I can think of lots of political roadblocks to higher levels of spending on transportation infrastructure, but the idea that voters don’t care about it seems implausible to me. And yet here I read “Silver Line to Dulles not important to most Virginians, Post poll finds”. In response, Alec MacGillis emphasizes the point that Virginia is a medium-sized and somewhat funny-shaped state, so naturally people who live nowhere near the Silver Line route aren’t especially interested in the topic. The very same poll reveals that voters in the suburbs of Washington DC care a great deal about a signature local infrastructure project.
To me that regional divided much better expresses the political roadblock to this sort of investment. From a transportation-planning perspective it makes a lot of sense for people living in Herndon and Alexandria to be co-deciding with people who live in DC and Bethesda and Largo. It makes basically no sense for them to be co-deciding issues with people who live in Norfolk or Roanoake. Even places like Richmond and Charlottesville that aren’t outrageously far from the DC suburbs are still substantially further away than even Baltimore. But state governments have a crucial role in infrastructure planning and infrastructure finance, even though the political units they govern often have no correspondence to meaningful economic units.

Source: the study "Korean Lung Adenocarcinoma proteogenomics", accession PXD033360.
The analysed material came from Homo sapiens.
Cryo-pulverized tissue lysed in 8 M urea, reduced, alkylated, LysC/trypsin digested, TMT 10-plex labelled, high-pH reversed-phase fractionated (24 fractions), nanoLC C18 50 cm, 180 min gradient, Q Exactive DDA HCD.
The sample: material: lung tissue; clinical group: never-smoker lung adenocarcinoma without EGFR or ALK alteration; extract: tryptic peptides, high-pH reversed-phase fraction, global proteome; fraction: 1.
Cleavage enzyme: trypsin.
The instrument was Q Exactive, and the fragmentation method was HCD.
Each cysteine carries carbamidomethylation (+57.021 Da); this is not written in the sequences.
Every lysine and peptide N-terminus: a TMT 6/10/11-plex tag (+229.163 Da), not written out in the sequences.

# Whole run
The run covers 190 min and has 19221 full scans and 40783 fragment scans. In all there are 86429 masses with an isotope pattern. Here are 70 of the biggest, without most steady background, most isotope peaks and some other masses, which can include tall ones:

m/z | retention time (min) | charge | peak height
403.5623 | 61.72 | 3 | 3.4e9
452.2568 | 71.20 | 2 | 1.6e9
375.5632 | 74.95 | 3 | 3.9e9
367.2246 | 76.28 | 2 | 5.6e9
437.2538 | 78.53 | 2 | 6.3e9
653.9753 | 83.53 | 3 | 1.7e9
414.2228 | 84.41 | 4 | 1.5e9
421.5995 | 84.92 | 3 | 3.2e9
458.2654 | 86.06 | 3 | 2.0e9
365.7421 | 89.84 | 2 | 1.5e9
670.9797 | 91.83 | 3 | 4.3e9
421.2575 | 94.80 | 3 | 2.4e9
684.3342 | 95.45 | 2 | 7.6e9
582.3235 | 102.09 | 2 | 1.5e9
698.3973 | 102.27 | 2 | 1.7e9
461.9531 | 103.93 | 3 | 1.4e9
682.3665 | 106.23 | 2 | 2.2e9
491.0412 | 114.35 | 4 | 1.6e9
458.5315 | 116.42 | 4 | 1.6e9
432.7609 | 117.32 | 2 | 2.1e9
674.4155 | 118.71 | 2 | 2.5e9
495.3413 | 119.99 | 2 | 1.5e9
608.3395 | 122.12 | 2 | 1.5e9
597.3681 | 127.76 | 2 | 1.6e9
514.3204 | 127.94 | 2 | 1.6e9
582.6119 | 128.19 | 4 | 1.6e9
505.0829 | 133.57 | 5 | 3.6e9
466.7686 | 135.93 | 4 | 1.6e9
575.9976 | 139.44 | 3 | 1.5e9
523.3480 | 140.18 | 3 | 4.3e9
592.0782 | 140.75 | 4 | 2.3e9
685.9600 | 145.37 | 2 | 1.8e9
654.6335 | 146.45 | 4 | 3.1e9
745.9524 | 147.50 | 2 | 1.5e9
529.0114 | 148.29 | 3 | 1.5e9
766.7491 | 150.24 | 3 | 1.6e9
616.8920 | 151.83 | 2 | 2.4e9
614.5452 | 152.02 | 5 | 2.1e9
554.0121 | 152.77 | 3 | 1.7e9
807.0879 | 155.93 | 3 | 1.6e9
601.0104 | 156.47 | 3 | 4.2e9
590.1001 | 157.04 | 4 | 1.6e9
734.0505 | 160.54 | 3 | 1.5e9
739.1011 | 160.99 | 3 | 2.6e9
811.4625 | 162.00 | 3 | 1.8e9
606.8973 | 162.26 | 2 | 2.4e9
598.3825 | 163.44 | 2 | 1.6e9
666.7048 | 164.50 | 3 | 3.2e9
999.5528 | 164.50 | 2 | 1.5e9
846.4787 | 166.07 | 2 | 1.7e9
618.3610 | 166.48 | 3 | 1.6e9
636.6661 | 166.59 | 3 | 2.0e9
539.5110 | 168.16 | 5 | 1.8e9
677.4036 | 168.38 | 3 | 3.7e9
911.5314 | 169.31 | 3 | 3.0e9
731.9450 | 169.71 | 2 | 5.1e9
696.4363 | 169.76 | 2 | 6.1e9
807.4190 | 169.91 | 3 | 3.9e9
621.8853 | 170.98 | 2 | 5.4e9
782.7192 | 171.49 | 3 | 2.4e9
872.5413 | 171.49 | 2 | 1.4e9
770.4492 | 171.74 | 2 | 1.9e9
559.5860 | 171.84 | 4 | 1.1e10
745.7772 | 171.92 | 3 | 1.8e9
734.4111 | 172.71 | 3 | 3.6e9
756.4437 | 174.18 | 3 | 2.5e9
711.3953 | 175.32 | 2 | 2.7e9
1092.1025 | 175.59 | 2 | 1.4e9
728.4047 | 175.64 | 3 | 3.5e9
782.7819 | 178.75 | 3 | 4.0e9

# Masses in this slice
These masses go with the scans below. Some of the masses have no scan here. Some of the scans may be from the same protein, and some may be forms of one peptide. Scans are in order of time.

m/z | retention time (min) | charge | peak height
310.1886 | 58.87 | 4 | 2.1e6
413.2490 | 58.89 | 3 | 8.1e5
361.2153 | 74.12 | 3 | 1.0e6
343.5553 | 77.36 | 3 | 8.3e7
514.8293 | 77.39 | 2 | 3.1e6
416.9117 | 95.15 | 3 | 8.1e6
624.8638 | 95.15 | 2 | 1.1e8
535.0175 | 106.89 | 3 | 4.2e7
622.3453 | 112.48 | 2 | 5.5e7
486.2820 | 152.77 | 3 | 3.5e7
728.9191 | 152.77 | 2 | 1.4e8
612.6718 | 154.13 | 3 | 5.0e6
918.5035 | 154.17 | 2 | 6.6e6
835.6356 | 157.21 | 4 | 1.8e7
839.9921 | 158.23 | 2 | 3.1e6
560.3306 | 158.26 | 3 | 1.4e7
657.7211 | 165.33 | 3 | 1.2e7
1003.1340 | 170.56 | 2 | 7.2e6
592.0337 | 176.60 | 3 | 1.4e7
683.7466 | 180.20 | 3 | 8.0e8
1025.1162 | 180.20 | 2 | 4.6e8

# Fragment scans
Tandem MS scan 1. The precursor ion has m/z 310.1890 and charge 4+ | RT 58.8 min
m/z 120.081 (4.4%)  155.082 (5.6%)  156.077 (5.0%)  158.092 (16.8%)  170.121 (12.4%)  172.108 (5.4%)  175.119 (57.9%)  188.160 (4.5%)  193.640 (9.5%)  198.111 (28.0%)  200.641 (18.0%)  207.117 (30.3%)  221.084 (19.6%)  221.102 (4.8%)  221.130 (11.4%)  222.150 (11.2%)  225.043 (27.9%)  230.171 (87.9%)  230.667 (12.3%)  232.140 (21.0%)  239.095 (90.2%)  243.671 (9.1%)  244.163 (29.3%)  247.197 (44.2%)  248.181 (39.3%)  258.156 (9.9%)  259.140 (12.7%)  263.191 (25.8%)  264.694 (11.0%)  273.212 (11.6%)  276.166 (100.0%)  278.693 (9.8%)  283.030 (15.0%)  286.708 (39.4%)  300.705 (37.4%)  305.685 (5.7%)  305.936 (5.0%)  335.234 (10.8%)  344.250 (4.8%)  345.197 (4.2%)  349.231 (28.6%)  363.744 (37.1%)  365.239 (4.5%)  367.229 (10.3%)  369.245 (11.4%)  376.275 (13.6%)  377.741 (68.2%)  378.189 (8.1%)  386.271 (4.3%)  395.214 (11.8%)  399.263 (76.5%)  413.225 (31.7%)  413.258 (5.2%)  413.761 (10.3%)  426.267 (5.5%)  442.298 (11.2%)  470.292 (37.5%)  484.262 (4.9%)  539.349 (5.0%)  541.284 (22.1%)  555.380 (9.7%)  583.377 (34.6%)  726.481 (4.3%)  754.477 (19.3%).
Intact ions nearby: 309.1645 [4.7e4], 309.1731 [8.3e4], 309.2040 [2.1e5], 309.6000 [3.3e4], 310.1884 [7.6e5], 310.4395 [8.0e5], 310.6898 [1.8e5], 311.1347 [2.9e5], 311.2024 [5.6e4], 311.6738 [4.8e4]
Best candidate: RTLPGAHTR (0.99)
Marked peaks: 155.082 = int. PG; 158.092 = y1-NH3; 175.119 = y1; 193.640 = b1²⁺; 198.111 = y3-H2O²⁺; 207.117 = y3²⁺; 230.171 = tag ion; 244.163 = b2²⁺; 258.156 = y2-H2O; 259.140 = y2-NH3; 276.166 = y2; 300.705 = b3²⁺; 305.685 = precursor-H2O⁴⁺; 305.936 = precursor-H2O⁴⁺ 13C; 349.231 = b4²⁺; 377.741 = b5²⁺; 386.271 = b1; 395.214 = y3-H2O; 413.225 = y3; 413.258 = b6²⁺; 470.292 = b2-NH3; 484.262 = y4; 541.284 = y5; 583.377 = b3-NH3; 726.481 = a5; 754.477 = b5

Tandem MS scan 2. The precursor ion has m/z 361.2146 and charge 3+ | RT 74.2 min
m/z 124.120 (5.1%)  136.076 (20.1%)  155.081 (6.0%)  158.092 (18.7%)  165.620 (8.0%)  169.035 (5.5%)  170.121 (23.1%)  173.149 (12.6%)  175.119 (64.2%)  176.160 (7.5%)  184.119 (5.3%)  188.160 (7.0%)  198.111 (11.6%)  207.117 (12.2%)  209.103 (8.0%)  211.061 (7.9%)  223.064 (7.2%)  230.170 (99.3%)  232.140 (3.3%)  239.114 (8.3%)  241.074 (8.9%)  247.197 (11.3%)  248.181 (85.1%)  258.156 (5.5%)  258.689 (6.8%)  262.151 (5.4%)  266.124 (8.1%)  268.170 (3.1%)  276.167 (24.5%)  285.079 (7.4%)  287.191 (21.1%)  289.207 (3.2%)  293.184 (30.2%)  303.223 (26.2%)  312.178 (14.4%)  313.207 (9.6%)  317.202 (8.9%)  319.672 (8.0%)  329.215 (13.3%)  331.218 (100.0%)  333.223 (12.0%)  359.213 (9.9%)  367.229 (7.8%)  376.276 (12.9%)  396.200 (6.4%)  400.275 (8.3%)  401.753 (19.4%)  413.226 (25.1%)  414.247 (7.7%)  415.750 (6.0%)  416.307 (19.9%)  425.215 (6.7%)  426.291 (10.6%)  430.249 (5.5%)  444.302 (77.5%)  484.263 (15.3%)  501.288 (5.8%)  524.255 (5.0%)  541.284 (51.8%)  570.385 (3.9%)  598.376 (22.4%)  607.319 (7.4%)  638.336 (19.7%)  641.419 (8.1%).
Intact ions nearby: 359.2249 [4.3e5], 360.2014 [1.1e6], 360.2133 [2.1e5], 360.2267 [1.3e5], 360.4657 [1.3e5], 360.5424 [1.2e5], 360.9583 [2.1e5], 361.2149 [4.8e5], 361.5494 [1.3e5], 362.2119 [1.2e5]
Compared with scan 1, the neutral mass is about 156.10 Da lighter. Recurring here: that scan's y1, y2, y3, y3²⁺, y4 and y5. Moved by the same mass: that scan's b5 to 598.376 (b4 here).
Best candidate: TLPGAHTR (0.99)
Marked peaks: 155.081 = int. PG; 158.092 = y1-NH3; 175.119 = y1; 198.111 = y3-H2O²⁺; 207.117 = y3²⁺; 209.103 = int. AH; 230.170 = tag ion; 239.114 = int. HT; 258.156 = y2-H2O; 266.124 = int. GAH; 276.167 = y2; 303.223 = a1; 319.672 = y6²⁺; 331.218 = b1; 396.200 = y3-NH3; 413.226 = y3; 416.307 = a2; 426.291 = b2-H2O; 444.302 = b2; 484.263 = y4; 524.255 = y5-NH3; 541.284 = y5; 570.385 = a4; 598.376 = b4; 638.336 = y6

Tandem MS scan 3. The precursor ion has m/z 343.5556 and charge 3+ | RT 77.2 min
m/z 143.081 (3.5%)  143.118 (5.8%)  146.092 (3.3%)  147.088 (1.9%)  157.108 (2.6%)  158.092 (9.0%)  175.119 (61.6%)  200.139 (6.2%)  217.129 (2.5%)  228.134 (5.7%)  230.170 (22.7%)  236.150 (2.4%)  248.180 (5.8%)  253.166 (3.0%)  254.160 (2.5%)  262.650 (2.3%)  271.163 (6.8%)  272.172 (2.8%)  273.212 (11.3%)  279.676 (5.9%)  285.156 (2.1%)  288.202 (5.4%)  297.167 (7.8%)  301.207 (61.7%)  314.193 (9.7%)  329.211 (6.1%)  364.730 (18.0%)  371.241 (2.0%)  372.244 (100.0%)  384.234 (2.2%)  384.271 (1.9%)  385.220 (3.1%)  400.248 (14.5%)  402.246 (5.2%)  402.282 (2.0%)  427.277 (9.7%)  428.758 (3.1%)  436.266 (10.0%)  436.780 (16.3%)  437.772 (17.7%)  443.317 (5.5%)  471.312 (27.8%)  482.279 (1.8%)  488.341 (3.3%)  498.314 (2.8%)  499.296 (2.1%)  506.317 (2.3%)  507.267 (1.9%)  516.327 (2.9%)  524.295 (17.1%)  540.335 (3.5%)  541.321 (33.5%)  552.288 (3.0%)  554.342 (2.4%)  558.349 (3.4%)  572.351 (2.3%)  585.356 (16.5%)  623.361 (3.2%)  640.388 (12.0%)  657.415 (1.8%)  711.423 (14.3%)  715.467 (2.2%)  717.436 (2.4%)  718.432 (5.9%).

But the really weird thing is that it’s by no means clear that this is what the poll has found. What it says is that 32 percent of the population says the Silver Line project is “not at all important” while 32 percent deems it either “extremely” or “very” important and a further 32 percent says it’s “somewhat” important. The “not important to most Virginians” interpretation is supported by lumping the “somewhat” and “not at all” categories together as “negative” responses. But the straightforward reading of the poll is that the median Virginian thinks the Silver Line project is somewhat important. And it is somewhat important! So why not just say that?